From education to employment

Raising the skill level of the UK workforce is essential to continued prosperity of the country


Over the years, report after report has suggested that raising the skill level of the UK workforce is essential to continued prosperity of the country. In that context, plans to move apprenticeship delivery to an Employer Led system were attractive. The reforms would create more apprenticeships, deliver the skills that employers wanted and make savings for the public purse.

Four months in to the new regime there are no official performance stats and plenty of dissent in the sector over volumes and procurement processes. Whilst much of this has been covered at length, it might be worth stepping back from the procurement soap opera to look at actual impact of the apprenticeship levy.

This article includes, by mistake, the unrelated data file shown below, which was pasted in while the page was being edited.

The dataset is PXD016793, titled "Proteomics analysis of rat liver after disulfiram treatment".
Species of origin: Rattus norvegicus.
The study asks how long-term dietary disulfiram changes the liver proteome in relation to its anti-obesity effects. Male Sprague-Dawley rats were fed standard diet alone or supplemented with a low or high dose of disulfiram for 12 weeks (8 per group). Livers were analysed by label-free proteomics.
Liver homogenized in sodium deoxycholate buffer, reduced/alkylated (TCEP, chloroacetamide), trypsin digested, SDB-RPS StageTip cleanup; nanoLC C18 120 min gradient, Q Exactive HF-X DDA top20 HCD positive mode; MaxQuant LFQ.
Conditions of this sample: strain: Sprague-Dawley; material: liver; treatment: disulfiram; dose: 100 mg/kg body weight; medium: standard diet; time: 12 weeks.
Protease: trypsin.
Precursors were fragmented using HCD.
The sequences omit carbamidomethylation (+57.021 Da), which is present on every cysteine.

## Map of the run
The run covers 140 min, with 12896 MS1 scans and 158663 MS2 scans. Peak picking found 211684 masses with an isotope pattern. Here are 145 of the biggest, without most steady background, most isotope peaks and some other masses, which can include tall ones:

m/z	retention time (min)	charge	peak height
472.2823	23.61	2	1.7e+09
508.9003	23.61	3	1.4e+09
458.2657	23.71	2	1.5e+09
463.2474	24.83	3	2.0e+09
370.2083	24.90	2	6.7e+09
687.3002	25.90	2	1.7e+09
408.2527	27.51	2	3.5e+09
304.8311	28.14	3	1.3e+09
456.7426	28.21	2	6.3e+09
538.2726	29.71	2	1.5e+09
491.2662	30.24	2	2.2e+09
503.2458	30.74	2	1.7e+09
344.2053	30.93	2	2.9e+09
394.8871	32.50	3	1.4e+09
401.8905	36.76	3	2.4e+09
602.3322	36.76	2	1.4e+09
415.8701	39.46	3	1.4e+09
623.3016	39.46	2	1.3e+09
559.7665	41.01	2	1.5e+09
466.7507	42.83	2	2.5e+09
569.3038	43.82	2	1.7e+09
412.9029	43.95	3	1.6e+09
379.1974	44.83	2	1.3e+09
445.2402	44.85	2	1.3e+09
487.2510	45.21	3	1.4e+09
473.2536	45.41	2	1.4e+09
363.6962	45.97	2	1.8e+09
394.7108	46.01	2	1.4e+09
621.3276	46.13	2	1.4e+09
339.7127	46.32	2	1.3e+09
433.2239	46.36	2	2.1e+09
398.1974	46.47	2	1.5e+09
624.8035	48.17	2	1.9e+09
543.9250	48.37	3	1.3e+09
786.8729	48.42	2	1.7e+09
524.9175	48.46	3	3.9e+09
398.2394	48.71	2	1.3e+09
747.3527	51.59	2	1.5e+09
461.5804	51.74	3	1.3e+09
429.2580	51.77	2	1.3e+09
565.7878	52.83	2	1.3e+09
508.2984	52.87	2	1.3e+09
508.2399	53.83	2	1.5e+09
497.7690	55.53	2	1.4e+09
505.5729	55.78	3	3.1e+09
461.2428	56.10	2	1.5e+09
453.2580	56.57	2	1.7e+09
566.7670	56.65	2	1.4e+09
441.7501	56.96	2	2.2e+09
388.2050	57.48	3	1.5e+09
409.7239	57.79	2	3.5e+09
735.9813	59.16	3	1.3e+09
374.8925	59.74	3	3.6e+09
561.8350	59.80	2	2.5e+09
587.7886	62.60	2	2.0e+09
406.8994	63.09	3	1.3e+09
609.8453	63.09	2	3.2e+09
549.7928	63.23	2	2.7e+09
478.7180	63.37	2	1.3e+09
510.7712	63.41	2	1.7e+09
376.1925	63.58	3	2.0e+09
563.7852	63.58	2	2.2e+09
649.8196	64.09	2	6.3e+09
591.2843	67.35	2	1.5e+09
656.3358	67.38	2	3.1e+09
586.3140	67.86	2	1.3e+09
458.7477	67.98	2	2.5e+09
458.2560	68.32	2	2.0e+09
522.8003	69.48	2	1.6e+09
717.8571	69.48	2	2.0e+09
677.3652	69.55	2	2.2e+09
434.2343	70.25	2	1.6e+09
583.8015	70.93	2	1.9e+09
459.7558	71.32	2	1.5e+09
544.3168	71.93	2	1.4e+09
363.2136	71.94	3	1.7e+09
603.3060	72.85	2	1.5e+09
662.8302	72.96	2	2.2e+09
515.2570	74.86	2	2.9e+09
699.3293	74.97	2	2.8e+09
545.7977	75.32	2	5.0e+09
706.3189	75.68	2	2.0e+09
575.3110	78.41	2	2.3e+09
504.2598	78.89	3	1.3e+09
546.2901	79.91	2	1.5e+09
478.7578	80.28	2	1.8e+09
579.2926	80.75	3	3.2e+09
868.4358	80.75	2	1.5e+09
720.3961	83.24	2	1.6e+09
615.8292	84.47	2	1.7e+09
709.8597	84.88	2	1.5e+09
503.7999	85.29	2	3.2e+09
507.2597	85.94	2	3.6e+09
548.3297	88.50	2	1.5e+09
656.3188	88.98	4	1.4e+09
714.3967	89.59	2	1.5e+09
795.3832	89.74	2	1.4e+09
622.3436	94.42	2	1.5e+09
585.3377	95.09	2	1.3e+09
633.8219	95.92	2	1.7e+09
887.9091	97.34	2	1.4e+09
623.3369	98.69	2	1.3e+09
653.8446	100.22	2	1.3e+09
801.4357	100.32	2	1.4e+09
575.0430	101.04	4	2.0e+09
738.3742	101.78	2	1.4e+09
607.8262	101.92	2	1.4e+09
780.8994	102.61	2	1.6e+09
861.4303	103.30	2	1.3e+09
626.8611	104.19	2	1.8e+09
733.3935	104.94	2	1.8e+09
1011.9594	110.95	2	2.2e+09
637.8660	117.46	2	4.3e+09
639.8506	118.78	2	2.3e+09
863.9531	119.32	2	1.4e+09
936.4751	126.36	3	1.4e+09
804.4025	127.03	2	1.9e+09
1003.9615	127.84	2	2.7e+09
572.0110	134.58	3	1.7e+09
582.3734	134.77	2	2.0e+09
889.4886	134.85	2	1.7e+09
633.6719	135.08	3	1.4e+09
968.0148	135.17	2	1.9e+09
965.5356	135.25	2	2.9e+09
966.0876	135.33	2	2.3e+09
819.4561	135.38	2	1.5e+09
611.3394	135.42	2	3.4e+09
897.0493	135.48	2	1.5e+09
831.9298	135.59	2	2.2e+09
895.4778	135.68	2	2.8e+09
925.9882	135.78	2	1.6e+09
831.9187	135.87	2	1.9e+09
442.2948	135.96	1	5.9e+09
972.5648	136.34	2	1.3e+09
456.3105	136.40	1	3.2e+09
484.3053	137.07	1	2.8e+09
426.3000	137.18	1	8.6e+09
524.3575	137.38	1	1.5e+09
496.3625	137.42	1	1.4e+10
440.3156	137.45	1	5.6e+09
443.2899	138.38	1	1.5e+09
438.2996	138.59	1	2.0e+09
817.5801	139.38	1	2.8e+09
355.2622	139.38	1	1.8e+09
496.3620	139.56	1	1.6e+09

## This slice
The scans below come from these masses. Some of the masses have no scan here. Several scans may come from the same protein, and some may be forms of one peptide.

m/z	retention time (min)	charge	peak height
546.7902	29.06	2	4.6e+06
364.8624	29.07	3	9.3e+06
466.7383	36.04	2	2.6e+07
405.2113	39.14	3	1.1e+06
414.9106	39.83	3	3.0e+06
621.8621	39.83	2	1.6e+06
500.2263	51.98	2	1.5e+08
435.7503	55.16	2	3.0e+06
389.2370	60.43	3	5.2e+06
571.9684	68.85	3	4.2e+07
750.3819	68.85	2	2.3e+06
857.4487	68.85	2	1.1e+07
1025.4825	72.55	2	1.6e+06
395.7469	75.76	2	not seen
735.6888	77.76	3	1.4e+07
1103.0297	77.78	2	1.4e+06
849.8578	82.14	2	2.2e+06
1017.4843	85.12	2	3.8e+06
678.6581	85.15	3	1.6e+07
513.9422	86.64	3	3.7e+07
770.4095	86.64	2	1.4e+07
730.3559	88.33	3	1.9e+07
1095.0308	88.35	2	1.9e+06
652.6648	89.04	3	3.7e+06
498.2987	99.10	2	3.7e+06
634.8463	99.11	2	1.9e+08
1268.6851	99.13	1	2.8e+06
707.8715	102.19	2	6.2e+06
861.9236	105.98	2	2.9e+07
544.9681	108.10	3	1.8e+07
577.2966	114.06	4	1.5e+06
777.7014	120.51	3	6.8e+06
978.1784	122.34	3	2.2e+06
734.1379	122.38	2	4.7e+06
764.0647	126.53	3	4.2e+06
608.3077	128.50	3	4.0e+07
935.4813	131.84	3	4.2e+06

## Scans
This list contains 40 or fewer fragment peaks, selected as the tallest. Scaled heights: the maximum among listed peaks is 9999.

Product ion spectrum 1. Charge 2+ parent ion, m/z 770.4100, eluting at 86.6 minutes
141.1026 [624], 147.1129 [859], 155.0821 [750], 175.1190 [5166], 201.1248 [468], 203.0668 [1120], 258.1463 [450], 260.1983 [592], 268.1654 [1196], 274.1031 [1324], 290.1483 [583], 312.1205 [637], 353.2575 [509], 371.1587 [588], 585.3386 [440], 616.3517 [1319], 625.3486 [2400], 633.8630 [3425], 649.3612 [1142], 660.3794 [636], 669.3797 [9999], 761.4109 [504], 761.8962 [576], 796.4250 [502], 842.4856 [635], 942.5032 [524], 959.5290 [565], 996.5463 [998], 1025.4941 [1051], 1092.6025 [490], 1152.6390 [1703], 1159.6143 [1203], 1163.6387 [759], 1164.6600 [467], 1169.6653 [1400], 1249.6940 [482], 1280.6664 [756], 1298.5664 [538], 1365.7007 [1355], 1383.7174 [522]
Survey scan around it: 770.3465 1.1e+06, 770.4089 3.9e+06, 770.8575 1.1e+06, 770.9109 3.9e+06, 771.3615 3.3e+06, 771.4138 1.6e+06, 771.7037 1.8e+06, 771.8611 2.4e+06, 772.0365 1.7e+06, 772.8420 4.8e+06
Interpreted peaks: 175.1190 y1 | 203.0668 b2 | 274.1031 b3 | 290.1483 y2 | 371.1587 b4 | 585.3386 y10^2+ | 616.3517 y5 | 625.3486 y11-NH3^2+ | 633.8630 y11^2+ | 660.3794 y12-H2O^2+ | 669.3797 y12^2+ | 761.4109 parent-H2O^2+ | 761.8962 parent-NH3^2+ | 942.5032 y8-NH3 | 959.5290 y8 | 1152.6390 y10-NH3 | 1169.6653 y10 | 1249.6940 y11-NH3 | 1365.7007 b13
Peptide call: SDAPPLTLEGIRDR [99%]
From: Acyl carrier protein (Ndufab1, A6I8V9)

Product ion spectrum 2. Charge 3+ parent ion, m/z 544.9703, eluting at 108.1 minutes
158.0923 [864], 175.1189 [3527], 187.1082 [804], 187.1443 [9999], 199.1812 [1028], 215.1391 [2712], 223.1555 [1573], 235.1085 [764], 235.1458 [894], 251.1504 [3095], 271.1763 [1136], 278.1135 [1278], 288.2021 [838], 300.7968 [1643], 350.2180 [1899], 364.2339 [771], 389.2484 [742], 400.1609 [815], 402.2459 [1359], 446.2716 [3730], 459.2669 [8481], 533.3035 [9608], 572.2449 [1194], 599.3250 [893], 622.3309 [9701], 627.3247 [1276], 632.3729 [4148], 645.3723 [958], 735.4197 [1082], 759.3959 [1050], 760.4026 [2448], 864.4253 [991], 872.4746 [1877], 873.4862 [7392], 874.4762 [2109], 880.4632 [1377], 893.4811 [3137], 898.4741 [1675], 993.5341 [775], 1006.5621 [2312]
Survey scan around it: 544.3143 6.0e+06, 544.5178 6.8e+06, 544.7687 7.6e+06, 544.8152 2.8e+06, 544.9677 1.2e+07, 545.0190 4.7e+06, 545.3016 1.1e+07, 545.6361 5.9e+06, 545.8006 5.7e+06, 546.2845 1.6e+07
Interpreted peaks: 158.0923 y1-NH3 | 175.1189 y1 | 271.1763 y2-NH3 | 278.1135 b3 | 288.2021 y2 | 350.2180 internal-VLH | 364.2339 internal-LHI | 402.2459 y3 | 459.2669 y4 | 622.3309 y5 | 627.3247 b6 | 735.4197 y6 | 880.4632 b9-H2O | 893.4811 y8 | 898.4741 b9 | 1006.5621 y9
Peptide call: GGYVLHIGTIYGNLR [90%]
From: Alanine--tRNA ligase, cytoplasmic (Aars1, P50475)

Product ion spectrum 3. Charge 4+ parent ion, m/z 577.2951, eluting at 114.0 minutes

Here at Pellcomp, about 150 of our 450 odd customers have their data hosted at our skills data centre, which means that we do have access to a significant sample of live apprentice data. In 2016-2017 this sample was about 10% of all UK apprentices. Running some aggregate, anonymous reports across all of our data gives us a decent sample to look for impacts of the introduction of the new apprenticeship funding rules.

The first thing that is crystal clear is that there has been a huge drop in apprenticeship starts since May. Averaging starts over the 4 months before and 4 months after 1st May (to smooth the spike in April), and allowing for changes in sample sizes there is still a 64% drop in starts in year and a 43% drop on the same period last year.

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